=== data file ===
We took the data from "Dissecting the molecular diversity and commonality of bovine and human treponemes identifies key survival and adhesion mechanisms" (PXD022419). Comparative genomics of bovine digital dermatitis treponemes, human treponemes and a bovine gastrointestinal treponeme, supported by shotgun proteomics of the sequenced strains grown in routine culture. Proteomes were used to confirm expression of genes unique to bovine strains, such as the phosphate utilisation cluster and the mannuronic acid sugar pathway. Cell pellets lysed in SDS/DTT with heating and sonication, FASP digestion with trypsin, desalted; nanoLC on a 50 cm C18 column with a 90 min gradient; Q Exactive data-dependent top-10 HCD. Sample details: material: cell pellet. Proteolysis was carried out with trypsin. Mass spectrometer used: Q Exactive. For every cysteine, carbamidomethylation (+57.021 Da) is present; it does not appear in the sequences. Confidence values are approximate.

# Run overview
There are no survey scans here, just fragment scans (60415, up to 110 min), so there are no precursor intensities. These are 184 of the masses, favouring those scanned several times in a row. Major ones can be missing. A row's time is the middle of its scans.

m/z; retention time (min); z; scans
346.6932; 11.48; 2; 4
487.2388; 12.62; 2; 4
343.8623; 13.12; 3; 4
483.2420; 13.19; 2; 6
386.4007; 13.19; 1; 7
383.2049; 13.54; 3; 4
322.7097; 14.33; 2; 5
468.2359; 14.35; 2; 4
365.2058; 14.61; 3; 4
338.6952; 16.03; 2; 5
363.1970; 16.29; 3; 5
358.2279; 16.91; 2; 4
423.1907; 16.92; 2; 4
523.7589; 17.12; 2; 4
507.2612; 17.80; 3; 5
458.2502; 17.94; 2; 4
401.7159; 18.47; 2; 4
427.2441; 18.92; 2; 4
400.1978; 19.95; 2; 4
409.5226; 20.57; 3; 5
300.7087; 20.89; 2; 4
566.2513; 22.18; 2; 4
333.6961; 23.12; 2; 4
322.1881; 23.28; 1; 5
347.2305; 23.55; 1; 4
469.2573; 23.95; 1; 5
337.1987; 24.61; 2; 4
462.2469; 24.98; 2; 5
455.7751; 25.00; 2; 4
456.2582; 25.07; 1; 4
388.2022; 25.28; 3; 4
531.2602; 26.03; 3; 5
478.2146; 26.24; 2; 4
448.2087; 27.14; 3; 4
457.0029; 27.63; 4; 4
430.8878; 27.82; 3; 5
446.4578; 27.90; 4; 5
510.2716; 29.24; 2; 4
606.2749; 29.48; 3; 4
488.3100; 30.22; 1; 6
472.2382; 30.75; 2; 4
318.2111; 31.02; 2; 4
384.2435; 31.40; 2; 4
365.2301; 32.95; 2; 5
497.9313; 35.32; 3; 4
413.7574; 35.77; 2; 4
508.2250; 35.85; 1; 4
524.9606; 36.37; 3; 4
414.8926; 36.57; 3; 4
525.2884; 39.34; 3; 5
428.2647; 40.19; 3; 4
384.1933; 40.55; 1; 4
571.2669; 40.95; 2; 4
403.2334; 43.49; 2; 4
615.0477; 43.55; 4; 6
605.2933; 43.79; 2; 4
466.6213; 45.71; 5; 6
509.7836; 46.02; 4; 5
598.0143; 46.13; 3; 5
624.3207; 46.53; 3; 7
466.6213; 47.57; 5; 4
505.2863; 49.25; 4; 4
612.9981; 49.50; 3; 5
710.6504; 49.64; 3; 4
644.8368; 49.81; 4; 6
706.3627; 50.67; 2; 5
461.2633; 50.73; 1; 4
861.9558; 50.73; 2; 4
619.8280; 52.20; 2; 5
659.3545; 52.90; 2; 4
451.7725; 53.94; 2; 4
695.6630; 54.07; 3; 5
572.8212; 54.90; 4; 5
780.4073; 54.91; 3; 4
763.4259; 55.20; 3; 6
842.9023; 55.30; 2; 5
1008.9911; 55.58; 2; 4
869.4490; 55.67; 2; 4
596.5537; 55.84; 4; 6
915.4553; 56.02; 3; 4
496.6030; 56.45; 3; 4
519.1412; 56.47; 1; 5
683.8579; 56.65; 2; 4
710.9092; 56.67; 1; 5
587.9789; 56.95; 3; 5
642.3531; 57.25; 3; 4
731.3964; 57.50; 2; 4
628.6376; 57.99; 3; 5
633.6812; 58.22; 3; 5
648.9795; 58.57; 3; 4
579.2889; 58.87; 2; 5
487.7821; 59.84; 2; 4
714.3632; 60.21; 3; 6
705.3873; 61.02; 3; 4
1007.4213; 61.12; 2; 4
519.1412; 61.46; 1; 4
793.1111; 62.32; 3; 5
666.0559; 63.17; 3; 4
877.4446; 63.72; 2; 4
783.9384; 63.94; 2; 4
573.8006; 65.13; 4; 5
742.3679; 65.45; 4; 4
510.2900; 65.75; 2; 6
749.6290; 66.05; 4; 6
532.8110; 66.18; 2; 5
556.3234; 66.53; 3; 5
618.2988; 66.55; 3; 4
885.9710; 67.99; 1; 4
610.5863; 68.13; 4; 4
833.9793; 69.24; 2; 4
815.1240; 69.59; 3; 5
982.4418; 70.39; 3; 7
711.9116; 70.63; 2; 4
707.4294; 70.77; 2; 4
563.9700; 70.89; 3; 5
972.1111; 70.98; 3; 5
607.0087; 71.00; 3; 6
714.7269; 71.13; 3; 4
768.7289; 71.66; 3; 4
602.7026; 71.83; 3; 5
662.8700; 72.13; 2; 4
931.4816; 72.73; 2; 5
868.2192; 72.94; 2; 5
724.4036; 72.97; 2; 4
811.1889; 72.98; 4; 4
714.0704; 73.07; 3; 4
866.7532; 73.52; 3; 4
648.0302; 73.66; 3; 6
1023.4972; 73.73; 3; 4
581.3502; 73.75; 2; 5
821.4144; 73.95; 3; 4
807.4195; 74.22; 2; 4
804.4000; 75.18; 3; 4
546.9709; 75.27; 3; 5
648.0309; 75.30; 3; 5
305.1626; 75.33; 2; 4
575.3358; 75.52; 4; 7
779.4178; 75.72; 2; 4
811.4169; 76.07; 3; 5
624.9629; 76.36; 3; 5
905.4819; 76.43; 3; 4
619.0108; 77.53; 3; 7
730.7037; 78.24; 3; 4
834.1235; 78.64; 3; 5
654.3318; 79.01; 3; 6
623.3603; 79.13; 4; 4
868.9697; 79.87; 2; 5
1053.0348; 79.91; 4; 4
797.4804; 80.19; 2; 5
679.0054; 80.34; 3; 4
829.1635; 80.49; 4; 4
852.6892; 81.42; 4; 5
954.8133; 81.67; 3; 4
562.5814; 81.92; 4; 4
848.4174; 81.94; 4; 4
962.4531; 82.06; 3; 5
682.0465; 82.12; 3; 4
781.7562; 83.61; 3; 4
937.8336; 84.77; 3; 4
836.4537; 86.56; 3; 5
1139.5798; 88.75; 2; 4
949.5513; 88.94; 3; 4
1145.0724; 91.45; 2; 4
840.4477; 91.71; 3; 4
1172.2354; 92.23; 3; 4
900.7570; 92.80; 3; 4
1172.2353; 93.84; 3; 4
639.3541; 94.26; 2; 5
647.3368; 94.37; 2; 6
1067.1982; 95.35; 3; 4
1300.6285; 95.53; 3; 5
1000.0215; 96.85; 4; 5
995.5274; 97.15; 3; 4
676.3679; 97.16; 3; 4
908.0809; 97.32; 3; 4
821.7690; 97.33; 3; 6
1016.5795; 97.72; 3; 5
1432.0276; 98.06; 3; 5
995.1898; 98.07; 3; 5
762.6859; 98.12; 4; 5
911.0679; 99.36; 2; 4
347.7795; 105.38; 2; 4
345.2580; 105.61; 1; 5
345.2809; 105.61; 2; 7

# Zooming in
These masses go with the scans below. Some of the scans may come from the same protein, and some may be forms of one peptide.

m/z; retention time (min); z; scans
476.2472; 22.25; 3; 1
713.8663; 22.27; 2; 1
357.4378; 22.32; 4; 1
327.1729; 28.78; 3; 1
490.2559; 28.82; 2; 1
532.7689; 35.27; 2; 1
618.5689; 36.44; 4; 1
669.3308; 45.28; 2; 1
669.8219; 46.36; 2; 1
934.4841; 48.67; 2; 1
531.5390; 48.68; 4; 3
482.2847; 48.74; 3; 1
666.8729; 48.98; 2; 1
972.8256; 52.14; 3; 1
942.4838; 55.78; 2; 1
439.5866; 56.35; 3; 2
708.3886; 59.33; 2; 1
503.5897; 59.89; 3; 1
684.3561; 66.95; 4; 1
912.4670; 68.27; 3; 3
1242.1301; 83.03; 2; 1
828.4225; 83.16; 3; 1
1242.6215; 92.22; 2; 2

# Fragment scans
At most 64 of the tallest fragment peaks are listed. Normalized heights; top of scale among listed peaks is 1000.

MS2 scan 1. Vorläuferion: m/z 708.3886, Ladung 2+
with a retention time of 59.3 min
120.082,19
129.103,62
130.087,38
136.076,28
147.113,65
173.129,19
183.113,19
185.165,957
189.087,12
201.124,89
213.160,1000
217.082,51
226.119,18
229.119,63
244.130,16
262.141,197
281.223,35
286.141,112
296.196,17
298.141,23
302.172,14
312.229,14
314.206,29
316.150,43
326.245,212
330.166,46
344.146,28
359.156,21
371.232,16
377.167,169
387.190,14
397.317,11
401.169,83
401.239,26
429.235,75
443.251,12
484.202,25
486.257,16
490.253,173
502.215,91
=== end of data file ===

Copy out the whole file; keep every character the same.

We took the data from "Dissecting the molecular diversity and commonality of bovine and human treponemes identifies key survival and adhesion mechanisms" (PXD022419). Comparative genomics of bovine digital dermatitis treponemes, human treponemes and a bovine gastrointestinal treponeme, supported by shotgun proteomics of the sequenced strains grown in routine culture. Proteomes were used to confirm expression of genes unique to bovine strains, such as the phosphate utilisation cluster and the mannuronic acid sugar pathway. Cell pellets lysed in SDS/DTT with heating and sonication, FASP digestion with trypsin, desalted; nanoLC on a 50 cm C18 column with a 90 min gradient; Q Exactive data-dependent top-10 HCD. Sample details: material: cell pellet. Proteolysis was carried out with trypsin. Mass spectrometer used: Q Exactive. For every cysteine, carbamidomethylation (+57.021 Da) is present; it does not appear in the sequences. Confidence values are approximate.

# Run overview
There are no survey scans here, just fragment scans (60415, up to 110 min), so there are no precursor intensities. These are 184 of the masses, favouring those scanned several times in a row. Major ones can be missing. A row's time is the middle of its scans.

m/z; retention time (min); z; scans
346.6932; 11.48; 2; 4
487.2388; 12.62; 2; 4
343.8623; 13.12; 3; 4
483.2420; 13.19; 2; 6
386.4007; 13.19; 1; 7
383.2049; 13.54; 3; 4
322.7097; 14.33; 2; 5
468.2359; 14.35; 2; 4
365.2058; 14.61; 3; 4
338.6952; 16.03; 2; 5
363.1970; 16.29; 3; 5
358.2279; 16.91; 2; 4
423.1907; 16.92; 2; 4
523.7589; 17.12; 2; 4
507.2612; 17.80; 3; 5
458.2502; 17.94; 2; 4
401.7159; 18.47; 2; 4
427.2441; 18.92; 2; 4
400.1978; 19.95; 2; 4
409.5226; 20.57; 3; 5
300.7087; 20.89; 2; 4
566.2513; 22.18; 2; 4
333.6961; 23.12; 2; 4
322.1881; 23.28; 1; 5
347.2305; 23.55; 1; 4
469.2573; 23.95; 1; 5
337.1987; 24.61; 2; 4
462.2469; 24.98; 2; 5
455.7751; 25.00; 2; 4
456.2582; 25.07; 1; 4
388.2022; 25.28; 3; 4
531.2602; 26.03; 3; 5
478.2146; 26.24; 2; 4
448.2087; 27.14; 3; 4
457.0029; 27.63; 4; 4
430.8878; 27.82; 3; 5
446.4578; 27.90; 4; 5
510.2716; 29.24; 2; 4
606.2749; 29.48; 3; 4
488.3100; 30.22; 1; 6
472.2382; 30.75; 2; 4
318.2111; 31.02; 2; 4
384.2435; 31.40; 2; 4
365.2301; 32.95; 2; 5
497.9313; 35.32; 3; 4
413.7574; 35.77; 2; 4
508.2250; 35.85; 1; 4
524.9606; 36.37; 3; 4
414.8926; 36.57; 3; 4
525.2884; 39.34; 3; 5
428.2647; 40.19; 3; 4
384.1933; 40.55; 1; 4
571.2669; 40.95; 2; 4
403.2334; 43.49; 2; 4
615.0477; 43.55; 4; 6
605.2933; 43.79; 2; 4
466.6213; 45.71; 5; 6
509.7836; 46.02; 4; 5
598.0143; 46.13; 3; 5
624.3207; 46.53; 3; 7
466.6213; 47.57; 5; 4
505.2863; 49.25; 4; 4
612.9981; 49.50; 3; 5
710.6504; 49.64; 3; 4
644.8368; 49.81; 4; 6
706.3627; 50.67; 2; 5
461.2633; 50.73; 1; 4
861.9558; 50.73; 2; 4
619.8280; 52.20; 2; 5
659.3545; 52.90; 2; 4
451.7725; 53.94; 2; 4
695.6630; 54.07; 3; 5
572.8212; 54.90; 4; 5
780.4073; 54.91; 3; 4
763.4259; 55.20; 3; 6
842.9023; 55.30; 2; 5
1008.9911; 55.58; 2; 4
869.4490; 55.67; 2; 4
596.5537; 55.84; 4; 6
915.4553; 56.02; 3; 4
496.6030; 56.45; 3; 4
519.1412; 56.47; 1; 5
683.8579; 56.65; 2; 4
710.9092; 56.67; 1; 5
587.9789; 56.95; 3; 5
642.3531; 57.25; 3; 4
731.3964; 57.50; 2; 4
628.6376; 57.99; 3; 5
633.6812; 58.22; 3; 5
648.9795; 58.57; 3; 4
579.2889; 58.87; 2; 5
487.7821; 59.84; 2; 4
714.3632; 60.21; 3; 6
705.3873; 61.02; 3; 4
1007.4213; 61.12; 2; 4
519.1412; 61.46; 1; 4
793.1111; 62.32; 3; 5
666.0559; 63.17; 3; 4
877.4446; 63.72; 2; 4
783.9384; 63.94; 2; 4
573.8006; 65.13; 4; 5
742.3679; 65.45; 4; 4
510.2900; 65.75; 2; 6
749.6290; 66.05; 4; 6
532.8110; 66.18; 2; 5
556.3234; 66.53; 3; 5
618.2988; 66.55; 3; 4
885.9710; 67.99; 1; 4
610.5863; 68.13; 4; 4
833.9793; 69.24; 2; 4
815.1240; 69.59; 3; 5
982.4418; 70.39; 3; 7
711.9116; 70.63; 2; 4
707.4294; 70.77; 2; 4
563.9700; 70.89; 3; 5
972.1111; 70.98; 3; 5
607.0087; 71.00; 3; 6
714.7269; 71.13; 3; 4
768.7289; 71.66; 3; 4
602.7026; 71.83; 3; 5
662.8700; 72.13; 2; 4
931.4816; 72.73; 2; 5
868.2192; 72.94; 2; 5
724.4036; 72.97; 2; 4
811.1889; 72.98; 4; 4
714.0704; 73.07; 3; 4
866.7532; 73.52; 3; 4
648.0302; 73.66; 3; 6
1023.4972; 73.73; 3; 4
581.3502; 73.75; 2; 5
821.4144; 73.95; 3; 4
807.4195; 74.22; 2; 4
804.4000; 75.18; 3; 4
546.9709; 75.27; 3; 5
648.0309; 75.30; 3; 5
305.1626; 75.33; 2; 4
575.3358; 75.52; 4; 7
779.4178; 75.72; 2; 4
811.4169; 76.07; 3; 5
624.9629; 76.36; 3; 5
905.4819; 76.43; 3; 4
619.0108; 77.53; 3; 7
730.7037; 78.24; 3; 4
834.1235; 78.64; 3; 5
654.3318; 79.01; 3; 6
623.3603; 79.13; 4; 4
868.9697; 79.87; 2; 5
1053.0348; 79.91; 4; 4
797.4804; 80.19; 2; 5
679.0054; 80.34; 3; 4
829.1635; 80.49; 4; 4
852.6892; 81.42; 4; 5
954.8133; 81.67; 3; 4
562.5814; 81.92; 4; 4
848.4174; 81.94; 4; 4
962.4531; 82.06; 3; 5
682.0465; 82.12; 3; 4
781.7562; 83.61; 3; 4
937.8336; 84.77; 3; 4
836.4537; 86.56; 3; 5
1139.5798; 88.75; 2; 4
949.5513; 88.94; 3; 4
1145.0724; 91.45; 2; 4
840.4477; 91.71; 3; 4
1172.2354; 92.23; 3; 4
900.7570; 92.80; 3; 4
1172.2353; 93.84; 3; 4
639.3541; 94.26; 2; 5
647.3368; 94.37; 2; 6
1067.1982; 95.35; 3; 4
1300.6285; 95.53; 3; 5
1000.0215; 96.85; 4; 5
995.5274; 97.15; 3; 4
676.3679; 97.16; 3; 4
908.0809; 97.32; 3; 4
821.7690; 97.33; 3; 6
1016.5795; 97.72; 3; 5
1432.0276; 98.06; 3; 5
995.1898; 98.07; 3; 5
762.6859; 98.12; 4; 5
911.0679; 99.36; 2; 4
347.7795; 105.38; 2; 4
345.2580; 105.61; 1; 5
345.2809; 105.61; 2; 7

# Zooming in
These masses go with the scans below. Some of the scans may come from the same protein, and some may be forms of one peptide.

m/z; retention time (min); z; scans
476.2472; 22.25; 3; 1
713.8663; 22.27; 2; 1
357.4378; 22.32; 4; 1
327.1729; 28.78; 3; 1
490.2559; 28.82; 2; 1
532.7689; 35.27; 2; 1
618.5689; 36.44; 4; 1
669.3308; 45.28; 2; 1
669.8219; 46.36; 2; 1
934.4841; 48.67; 2; 1
531.5390; 48.68; 4; 3
482.2847; 48.74; 3; 1
666.8729; 48.98; 2; 1
972.8256; 52.14; 3; 1
942.4838; 55.78; 2; 1
439.5866; 56.35; 3; 2
708.3886; 59.33; 2; 1
503.5897; 59.89; 3; 1
684.3561; 66.95; 4; 1
912.4670; 68.27; 3; 3
1242.1301; 83.03; 2; 1
828.4225; 83.16; 3; 1
1242.6215; 92.22; 2; 2

# Fragment scans
At most 64 of the tallest fragment peaks are listed. Normalized heights; top of scale among listed peaks is 1000.

MS2 scan 1. Vorläuferion: m/z 708.3886, Ladung 2+
with a retention time of 59.3 min
120.082,19
129.103,62
130.087,38
136.076,28
147.113,65
173.129,19
183.113,19
185.165,957
189.087,12
201.124,89
213.160,1000
217.082,51
226.119,18
229.119,63
244.130,16
262.141,197
281.223,35
286.141,112
296.196,17
298.141,23
302.172,14
312.229,14
314.206,29
316.150,43
326.245,212
330.166,46
344.146,28
359.156,21
371.232,16
377.167,169
387.190,14
397.317,11
401.169,83
401.239,26
429.235,75
443.251,12
484.202,25
486.257,16
490.253,173
502.215,91